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Tag: memory

Imperfect memory

The Jews have been erased twice from the history of Belarus. Physically by the Nazis and symbolically by Soviet propaganda. In recent times they have increasingly more space in the Belarusian collective memory.

June 25, 2018 - Maxim Rust

Memory politics in CEE

This special episode of the "In Between Europe" podcast brings you an extended discussion on history. Gábor Egry, a historian at the Institute for Political History in Budapest is our guide as we try to construct a more nuanced interpretation of the current Polish memory row and touch on nation-building and history building in Romania and Hungary.

March 20, 2018 - Zselyke Csaky and Gergely Romsics

The young Lithuanians tending their history above the Arctic Circle

This article originally appeared in Deep Baltic and was republished in "Meanwhile in the Baltics...", a collection of articles written by the graduates of 2016 Solidarity Academy - Baltic Sea Youth Dialogue, organised by the European Solidarity Centre in partnership with the Council of the Baltic Sea States.

March 28, 2017 - Helen Wright

Pokémon in the Bloodlands

In Warsaw the signs of the Second World War are everywhere. A plaque tells you that 510 Poles were executed by Nazis in the place where you buy flowers and cucumbers. Copper outlines on the street remind you each day of the location of the Warsaw Ghetto walls. Another plaque commemorates 450 injured Polish combatants who were burned alive by Nazis in the very room that you work. These memorials are particularly common in Wola, a neighbourhood that saw heavy fighting during the Warsaw Uprising in 1944. The conflict ended with the death of 200,000 Polish civilians and combatants and the expulsion and imprisonment of 700,000 survivors. Wola was also part of the Warsaw Ghetto, in which a significant portion of the city’s 350,000 Jews were imprisoned and ultimately killed or sent to extermination camps by Nazi Germany. By the time the Soviet army finally entered the city, only six percent of its original 1.3 million inhabitants were left alive. After some time, however, the innumerable memorials to the dead that litter the streets of Warsaw eventually blend into the living fabric of a vibrant European capital. Some days it is possible to forget that you live in one of the most brutalised cities of the Second World War.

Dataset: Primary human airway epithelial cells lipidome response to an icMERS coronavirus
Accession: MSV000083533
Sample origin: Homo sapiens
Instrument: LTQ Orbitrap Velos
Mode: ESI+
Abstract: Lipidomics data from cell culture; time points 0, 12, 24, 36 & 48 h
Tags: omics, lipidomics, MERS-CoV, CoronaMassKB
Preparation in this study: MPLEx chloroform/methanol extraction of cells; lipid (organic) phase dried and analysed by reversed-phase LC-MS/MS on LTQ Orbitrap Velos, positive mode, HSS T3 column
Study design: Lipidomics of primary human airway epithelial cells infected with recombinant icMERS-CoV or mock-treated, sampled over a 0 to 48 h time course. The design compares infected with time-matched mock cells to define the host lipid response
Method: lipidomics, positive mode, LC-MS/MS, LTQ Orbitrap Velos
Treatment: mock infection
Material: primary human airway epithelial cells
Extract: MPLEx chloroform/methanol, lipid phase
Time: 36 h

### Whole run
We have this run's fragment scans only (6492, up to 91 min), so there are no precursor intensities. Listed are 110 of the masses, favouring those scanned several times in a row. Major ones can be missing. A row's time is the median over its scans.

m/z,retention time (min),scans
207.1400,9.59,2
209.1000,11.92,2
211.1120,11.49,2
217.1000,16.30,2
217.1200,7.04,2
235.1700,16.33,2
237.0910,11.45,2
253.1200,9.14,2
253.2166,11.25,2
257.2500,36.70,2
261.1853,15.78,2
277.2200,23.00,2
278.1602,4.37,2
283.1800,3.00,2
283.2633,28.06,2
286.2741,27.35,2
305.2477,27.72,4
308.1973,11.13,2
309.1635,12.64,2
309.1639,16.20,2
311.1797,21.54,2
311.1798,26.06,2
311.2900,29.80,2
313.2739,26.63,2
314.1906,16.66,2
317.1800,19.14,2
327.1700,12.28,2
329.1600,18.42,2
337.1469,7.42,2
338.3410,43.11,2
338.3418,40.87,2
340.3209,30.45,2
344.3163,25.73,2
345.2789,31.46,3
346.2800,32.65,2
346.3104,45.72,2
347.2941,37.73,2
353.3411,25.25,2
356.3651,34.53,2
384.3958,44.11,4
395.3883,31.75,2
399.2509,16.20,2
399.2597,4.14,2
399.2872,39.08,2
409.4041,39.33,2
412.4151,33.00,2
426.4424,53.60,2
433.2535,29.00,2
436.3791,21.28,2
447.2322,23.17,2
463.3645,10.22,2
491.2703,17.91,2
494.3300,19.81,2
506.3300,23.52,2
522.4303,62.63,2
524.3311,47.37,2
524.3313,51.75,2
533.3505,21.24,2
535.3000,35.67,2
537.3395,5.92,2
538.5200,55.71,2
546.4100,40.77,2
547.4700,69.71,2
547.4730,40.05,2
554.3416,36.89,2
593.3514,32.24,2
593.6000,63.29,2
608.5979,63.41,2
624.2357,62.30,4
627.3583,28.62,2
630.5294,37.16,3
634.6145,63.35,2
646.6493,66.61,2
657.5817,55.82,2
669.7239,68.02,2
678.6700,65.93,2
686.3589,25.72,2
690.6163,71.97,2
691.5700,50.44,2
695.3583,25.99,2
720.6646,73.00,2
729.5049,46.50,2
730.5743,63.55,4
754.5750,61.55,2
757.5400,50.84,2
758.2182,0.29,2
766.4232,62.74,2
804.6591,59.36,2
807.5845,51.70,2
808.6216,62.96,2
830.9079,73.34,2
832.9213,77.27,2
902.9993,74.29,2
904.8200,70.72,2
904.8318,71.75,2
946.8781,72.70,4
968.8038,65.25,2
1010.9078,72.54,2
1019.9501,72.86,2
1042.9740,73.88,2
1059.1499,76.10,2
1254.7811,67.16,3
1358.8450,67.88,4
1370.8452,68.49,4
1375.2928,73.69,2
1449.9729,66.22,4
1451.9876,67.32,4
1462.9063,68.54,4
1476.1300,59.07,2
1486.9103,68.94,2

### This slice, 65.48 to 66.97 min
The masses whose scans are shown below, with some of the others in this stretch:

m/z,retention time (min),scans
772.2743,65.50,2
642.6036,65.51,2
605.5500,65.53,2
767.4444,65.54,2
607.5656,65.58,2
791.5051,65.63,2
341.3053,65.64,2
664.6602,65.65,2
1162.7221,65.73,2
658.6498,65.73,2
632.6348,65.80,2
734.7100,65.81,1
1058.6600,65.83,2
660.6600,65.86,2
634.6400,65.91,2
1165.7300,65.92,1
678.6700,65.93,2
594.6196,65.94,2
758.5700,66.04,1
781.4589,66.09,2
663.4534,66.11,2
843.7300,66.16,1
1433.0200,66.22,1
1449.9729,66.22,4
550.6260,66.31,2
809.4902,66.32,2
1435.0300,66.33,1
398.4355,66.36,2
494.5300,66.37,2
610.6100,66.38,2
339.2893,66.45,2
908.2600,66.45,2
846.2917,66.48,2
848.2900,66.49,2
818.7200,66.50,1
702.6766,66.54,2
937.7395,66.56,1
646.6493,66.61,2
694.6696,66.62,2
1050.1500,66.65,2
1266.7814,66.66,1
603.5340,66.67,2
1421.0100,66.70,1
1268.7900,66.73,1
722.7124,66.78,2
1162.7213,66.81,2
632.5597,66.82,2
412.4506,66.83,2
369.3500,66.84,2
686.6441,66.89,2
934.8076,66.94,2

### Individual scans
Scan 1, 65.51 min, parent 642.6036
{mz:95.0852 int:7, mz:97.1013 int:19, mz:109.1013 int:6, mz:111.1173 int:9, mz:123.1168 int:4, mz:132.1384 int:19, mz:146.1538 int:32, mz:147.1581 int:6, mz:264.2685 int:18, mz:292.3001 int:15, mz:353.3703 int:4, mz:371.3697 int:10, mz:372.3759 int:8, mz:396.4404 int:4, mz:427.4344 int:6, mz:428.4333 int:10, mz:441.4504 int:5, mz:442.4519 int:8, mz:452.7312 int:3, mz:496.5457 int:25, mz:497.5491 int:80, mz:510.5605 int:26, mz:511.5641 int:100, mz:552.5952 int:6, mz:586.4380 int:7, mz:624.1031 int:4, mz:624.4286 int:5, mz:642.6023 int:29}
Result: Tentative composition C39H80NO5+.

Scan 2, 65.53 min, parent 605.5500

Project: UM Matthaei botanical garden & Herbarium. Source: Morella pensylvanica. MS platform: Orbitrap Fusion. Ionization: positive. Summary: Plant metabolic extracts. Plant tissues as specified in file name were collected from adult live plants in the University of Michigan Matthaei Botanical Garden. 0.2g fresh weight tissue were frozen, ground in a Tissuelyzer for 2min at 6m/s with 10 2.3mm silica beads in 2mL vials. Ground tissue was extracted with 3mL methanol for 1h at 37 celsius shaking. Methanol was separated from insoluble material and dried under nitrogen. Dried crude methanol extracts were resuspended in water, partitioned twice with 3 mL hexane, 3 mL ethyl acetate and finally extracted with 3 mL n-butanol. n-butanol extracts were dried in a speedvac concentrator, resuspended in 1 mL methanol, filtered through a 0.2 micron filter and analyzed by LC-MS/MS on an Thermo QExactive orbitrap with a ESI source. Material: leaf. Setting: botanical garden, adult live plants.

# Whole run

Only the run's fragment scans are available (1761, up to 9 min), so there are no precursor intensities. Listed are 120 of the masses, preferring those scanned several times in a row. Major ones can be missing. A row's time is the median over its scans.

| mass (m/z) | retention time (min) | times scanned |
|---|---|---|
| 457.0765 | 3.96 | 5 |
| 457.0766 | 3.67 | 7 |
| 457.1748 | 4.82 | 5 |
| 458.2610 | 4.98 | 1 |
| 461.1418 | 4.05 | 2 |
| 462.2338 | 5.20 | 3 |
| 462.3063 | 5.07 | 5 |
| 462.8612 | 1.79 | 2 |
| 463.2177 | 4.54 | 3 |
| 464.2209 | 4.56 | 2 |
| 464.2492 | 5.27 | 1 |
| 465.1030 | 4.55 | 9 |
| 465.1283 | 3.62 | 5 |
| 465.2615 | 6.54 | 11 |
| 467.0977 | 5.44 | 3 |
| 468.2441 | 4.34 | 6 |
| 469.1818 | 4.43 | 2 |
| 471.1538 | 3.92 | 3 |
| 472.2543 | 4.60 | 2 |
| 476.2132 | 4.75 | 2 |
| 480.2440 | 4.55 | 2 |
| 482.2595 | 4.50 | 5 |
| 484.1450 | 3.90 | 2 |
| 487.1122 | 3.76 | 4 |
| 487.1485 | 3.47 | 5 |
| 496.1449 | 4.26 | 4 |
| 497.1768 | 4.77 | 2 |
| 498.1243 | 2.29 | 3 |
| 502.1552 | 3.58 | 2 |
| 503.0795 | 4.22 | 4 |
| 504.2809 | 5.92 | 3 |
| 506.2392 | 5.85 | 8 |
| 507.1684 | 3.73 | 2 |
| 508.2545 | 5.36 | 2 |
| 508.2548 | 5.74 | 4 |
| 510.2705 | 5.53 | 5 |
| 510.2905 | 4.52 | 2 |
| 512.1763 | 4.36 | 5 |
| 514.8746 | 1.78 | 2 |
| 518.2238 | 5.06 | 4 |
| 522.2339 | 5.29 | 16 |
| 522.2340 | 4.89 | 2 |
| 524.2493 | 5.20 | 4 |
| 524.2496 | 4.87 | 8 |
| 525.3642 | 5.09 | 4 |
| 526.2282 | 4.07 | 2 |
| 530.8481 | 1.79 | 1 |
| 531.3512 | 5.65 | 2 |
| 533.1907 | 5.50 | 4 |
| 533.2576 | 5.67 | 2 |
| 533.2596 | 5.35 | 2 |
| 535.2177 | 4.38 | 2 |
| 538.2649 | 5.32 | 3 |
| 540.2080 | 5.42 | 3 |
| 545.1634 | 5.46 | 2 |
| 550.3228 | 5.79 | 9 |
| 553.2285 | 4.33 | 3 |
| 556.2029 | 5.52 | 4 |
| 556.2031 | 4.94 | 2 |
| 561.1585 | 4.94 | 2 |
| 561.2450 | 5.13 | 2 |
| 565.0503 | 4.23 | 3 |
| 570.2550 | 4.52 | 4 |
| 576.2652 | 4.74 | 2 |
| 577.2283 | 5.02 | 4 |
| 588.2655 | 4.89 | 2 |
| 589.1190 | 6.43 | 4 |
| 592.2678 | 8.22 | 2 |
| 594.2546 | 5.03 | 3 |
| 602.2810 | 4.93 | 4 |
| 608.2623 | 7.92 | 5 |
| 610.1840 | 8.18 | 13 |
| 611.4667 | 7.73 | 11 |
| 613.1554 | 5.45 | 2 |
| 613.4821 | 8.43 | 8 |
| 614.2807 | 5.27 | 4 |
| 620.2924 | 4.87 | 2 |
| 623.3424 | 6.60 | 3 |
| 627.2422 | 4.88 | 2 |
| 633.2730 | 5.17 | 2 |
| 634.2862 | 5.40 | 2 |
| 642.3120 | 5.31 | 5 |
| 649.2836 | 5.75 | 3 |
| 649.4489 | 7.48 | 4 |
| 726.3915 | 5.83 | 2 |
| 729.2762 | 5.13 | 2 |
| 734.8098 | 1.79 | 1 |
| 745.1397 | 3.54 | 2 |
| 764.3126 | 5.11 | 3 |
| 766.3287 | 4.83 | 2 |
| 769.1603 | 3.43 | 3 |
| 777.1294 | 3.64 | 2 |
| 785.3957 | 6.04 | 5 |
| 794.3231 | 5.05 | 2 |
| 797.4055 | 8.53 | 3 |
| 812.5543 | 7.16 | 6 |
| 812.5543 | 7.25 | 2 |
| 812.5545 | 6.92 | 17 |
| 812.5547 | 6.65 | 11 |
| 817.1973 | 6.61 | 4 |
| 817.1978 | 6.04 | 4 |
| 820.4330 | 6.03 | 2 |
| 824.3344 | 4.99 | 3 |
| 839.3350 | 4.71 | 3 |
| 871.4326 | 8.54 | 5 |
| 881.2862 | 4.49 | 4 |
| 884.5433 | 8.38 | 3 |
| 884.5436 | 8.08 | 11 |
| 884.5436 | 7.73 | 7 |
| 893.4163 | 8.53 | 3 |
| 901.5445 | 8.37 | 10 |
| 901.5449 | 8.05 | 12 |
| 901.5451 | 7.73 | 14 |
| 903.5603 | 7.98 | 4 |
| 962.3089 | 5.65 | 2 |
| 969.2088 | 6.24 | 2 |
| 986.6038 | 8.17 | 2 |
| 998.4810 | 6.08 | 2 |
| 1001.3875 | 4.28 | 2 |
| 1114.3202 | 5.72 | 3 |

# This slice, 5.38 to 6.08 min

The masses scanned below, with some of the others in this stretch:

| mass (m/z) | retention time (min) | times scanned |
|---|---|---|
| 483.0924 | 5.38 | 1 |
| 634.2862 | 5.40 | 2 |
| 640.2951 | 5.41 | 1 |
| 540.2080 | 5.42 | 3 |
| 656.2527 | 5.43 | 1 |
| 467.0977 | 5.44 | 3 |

September 1, 2016 - Michael Połczyński and Kaitlin Staudt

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